1950s, 4/4, Masaki Kobayashi, Review, War

The Human Condition Part I: No Greater Love

#3 in my ranking of Masaki Kobayashi’s films.

This is one of the big reasons why I decided to do a Masaki Kobayashi survey. I’d seen the film many moons ago and bought it a couple of years ago, but it’s hard to find time for a ten-hour film. Getting knee deep in director filmographies became the perfect excuse to find the time to revisit it, and so here we are with the first third of a film about the Japanese character during World War II, the degradation of a man, a prominent Japanese pacificist exorcising some demons all at the same time.

Kaji (Tatsuya Nakadai) is a deskbound worker in a Japanese mining firm in Manchuria where he presents some ideas to his superior about what could be done to help increase production through the treatment of labor. Told that his ideas should be tried out in the field, he’s offered the position of head of labor at an iron mining camp deep in the countryside and, in exchange, he’ll be allowed a military deferment. Though he’s been lucky enough to avoid conscription up to this point, he’s been unwilling to marry his sweetheart Michiko (Michiyo Aratama), but with his deferment and new post, they marry and are off. Kaji quickly finds both friends and enemies at the mining camp, most particularly Okishima (So Yamamura), his assistant who has been at the mining camp for some time, and Furuya (Koji Mitsui), a foreman in one of the pits that is happy to use brutality against the workers.

Kaji’s ideas amount to, essentially, treat the workers well and they’ll more likely return to work, and with an increased workforce, they’ll be able to meet their quotas and any increases possible as well. Before he gets a chance to fully implement any ideas, though, the Japanese police in Manchuria present them with six-hundred prisoners of war that they will take on as special laborers. They must build a prison camp for them, separate them from the regular workers, and get them to work. When they arrive, they have been literally baking in train cars from the front for days to the point where twelve of them die. Kaji uses what little influence he has to let the prisoners rest for a month before they get to work, and so sets up the main conflict of the film: Kaji standing between the Japanese authorities and the humanity of the Chinese prisoners of war.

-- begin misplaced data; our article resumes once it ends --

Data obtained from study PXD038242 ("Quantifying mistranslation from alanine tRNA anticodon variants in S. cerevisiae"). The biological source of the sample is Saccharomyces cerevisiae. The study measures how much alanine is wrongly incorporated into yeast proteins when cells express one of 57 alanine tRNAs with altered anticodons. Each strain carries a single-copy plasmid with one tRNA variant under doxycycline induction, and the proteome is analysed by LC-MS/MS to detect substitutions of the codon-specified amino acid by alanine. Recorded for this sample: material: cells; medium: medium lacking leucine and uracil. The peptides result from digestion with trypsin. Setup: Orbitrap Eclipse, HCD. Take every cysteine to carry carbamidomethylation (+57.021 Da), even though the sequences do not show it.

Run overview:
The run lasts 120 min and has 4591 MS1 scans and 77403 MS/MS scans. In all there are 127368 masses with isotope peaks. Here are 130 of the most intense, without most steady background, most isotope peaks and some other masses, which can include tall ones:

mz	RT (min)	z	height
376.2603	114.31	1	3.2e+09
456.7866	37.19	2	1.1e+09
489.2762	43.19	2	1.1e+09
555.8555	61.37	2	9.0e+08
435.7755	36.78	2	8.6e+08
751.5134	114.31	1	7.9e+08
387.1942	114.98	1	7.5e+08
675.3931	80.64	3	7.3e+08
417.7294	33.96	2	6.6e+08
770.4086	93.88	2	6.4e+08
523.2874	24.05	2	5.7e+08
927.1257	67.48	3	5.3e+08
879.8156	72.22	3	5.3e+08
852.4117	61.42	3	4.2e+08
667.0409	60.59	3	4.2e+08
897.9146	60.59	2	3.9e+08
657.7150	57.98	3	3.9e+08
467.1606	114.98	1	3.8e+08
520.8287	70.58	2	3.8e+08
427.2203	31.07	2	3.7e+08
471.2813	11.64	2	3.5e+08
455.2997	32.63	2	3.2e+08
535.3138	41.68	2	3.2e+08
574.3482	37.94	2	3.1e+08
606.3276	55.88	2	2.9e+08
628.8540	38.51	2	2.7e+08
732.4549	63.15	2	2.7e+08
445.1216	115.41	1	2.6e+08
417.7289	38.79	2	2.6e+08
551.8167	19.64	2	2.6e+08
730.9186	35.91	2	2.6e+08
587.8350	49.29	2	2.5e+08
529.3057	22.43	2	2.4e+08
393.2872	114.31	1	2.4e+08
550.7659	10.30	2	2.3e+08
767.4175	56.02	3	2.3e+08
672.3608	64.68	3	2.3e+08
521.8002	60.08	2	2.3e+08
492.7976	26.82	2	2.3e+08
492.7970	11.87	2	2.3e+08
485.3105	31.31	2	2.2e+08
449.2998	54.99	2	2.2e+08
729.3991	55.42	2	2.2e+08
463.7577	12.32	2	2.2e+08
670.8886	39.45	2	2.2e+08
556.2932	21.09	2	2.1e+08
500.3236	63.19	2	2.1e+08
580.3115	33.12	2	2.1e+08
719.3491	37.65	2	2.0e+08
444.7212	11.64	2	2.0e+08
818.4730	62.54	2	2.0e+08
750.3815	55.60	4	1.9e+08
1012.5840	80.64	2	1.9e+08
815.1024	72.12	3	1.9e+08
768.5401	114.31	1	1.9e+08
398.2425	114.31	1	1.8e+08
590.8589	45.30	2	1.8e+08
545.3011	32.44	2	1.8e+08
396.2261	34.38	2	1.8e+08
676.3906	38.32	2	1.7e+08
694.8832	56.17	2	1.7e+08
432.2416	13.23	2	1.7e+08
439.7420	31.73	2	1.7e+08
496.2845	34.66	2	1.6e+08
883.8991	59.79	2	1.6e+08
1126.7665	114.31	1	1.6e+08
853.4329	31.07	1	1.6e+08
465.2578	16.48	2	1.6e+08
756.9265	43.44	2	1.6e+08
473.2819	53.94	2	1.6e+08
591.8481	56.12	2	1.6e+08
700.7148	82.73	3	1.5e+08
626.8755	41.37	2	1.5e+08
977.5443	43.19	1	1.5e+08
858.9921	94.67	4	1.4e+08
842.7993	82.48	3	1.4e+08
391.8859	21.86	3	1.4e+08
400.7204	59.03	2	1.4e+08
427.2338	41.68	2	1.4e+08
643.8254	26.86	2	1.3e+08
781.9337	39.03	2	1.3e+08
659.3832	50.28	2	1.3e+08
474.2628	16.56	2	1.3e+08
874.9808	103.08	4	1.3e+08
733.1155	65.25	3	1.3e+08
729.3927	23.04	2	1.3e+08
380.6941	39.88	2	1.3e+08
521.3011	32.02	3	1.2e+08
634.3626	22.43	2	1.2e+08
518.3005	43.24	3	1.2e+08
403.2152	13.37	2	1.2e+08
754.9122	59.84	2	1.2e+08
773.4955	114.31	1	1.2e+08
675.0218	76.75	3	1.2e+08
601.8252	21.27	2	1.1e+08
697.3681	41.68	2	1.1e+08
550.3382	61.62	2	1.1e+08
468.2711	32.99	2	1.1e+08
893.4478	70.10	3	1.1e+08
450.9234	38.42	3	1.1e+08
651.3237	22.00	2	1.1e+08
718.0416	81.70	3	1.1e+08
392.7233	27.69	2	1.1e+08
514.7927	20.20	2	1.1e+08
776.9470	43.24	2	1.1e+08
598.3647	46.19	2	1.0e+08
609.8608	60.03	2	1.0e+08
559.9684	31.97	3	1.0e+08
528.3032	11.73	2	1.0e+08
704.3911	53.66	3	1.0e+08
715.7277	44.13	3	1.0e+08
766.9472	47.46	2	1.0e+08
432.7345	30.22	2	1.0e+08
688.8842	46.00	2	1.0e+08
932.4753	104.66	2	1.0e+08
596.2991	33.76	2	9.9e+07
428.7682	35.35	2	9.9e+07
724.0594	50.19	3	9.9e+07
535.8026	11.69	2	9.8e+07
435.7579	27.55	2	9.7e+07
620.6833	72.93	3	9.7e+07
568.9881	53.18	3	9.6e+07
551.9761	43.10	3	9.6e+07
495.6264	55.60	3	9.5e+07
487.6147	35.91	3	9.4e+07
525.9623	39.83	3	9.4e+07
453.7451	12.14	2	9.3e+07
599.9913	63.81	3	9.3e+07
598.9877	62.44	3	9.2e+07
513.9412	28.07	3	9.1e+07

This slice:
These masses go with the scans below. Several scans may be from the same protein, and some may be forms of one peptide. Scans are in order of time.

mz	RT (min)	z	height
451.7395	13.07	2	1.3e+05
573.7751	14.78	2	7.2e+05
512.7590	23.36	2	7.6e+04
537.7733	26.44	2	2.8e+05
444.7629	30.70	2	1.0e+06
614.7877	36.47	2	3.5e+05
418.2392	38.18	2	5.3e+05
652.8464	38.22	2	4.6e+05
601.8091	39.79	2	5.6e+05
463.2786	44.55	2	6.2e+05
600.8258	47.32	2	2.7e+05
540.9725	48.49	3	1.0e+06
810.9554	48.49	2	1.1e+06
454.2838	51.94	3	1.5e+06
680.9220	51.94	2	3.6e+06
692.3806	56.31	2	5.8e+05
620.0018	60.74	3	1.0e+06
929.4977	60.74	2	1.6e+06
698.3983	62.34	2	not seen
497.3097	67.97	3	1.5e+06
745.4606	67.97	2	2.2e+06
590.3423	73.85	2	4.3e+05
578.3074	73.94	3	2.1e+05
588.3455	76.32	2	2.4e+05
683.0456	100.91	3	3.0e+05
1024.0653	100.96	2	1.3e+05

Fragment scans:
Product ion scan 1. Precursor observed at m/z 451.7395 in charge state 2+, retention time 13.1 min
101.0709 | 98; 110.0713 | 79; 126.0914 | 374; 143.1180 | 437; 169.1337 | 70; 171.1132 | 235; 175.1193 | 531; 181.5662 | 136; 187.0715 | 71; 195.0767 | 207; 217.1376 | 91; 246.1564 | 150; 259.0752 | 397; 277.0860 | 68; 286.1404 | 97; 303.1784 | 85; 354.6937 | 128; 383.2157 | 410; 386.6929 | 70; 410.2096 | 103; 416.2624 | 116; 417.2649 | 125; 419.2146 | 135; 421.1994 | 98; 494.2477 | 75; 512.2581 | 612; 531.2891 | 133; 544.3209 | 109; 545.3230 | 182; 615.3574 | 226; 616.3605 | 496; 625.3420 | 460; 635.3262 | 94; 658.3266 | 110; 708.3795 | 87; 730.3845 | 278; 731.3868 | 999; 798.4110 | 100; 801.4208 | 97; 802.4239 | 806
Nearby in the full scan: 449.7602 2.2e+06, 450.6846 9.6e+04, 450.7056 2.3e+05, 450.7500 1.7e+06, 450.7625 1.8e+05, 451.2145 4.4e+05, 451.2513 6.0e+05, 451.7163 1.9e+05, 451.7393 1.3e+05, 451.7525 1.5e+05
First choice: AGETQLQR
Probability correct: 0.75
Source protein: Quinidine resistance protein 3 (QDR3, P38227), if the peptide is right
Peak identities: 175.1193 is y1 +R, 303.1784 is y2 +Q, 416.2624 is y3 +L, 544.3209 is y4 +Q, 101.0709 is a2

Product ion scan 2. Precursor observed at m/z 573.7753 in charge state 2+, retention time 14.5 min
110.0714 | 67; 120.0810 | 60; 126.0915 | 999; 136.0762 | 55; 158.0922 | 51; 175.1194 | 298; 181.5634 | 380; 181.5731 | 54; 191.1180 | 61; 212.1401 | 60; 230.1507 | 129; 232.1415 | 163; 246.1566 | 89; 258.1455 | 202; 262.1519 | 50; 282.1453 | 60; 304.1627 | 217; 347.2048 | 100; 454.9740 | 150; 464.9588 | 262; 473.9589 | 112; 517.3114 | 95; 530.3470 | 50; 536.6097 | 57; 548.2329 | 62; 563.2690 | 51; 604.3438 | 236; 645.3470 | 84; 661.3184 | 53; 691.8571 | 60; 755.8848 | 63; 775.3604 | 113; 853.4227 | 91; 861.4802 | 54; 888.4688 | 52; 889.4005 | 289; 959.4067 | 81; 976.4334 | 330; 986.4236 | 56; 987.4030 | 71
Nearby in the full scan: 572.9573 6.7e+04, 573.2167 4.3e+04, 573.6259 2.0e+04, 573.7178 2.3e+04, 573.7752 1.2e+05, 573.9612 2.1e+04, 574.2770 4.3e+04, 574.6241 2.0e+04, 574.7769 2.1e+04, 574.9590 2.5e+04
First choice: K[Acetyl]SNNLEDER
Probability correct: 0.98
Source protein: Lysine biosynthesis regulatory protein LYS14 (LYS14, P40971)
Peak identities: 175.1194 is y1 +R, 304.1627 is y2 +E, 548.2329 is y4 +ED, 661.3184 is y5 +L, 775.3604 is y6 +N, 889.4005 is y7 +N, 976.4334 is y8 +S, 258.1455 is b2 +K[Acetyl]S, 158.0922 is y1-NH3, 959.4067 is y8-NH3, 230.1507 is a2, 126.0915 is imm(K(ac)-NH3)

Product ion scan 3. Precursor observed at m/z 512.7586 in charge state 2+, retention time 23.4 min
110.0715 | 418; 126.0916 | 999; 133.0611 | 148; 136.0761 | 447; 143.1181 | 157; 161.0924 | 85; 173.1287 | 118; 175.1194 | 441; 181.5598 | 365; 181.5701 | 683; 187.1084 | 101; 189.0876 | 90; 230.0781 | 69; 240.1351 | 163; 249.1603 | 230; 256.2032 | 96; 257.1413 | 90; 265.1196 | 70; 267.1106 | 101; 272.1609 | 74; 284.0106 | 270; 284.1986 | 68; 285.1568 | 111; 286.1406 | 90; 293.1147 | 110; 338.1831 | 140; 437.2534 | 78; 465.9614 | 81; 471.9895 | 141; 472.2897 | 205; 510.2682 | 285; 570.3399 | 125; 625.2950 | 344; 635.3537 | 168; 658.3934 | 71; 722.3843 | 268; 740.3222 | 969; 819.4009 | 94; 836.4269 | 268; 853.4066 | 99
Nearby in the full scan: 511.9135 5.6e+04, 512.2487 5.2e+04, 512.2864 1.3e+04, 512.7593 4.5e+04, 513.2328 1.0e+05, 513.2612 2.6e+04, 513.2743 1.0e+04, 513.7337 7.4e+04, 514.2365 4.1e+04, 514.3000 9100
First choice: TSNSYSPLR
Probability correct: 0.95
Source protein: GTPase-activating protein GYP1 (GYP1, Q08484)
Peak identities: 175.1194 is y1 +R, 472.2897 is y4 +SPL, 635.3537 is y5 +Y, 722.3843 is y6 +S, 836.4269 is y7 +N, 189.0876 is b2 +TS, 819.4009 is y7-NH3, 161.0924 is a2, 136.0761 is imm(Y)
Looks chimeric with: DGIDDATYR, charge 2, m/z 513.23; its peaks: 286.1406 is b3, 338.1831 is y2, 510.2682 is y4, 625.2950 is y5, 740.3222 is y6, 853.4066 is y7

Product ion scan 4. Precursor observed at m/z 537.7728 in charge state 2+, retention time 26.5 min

Humanism is the word of the film, and the whole journey is a test of it within Kaji. He started the film behind a desk with theories, and he’s given the chance to implement them in practice. Practice is extraordinarily messy, though, with competing interests like that of the Japanese empire on the tail end of the Battle of Midway and steadily losing the war (dates aren’t mentioned specifically, but there’s talk early of the surrender of Italy which puts the action in the latter half of 1943), the director of the mining camp needing to maintain his status, the Japanese police needing to maintain face, and the need of bad men to let out their anger on weaker men. Can the humanist ideal thrive in such a place and time? Can it even exist? The progress of the film is one of a downward trend, where Kaji must compromise himself in event after event just to maintain his place in order to continue his efforts to extend the hand of humanism towards the prisoners under his charge.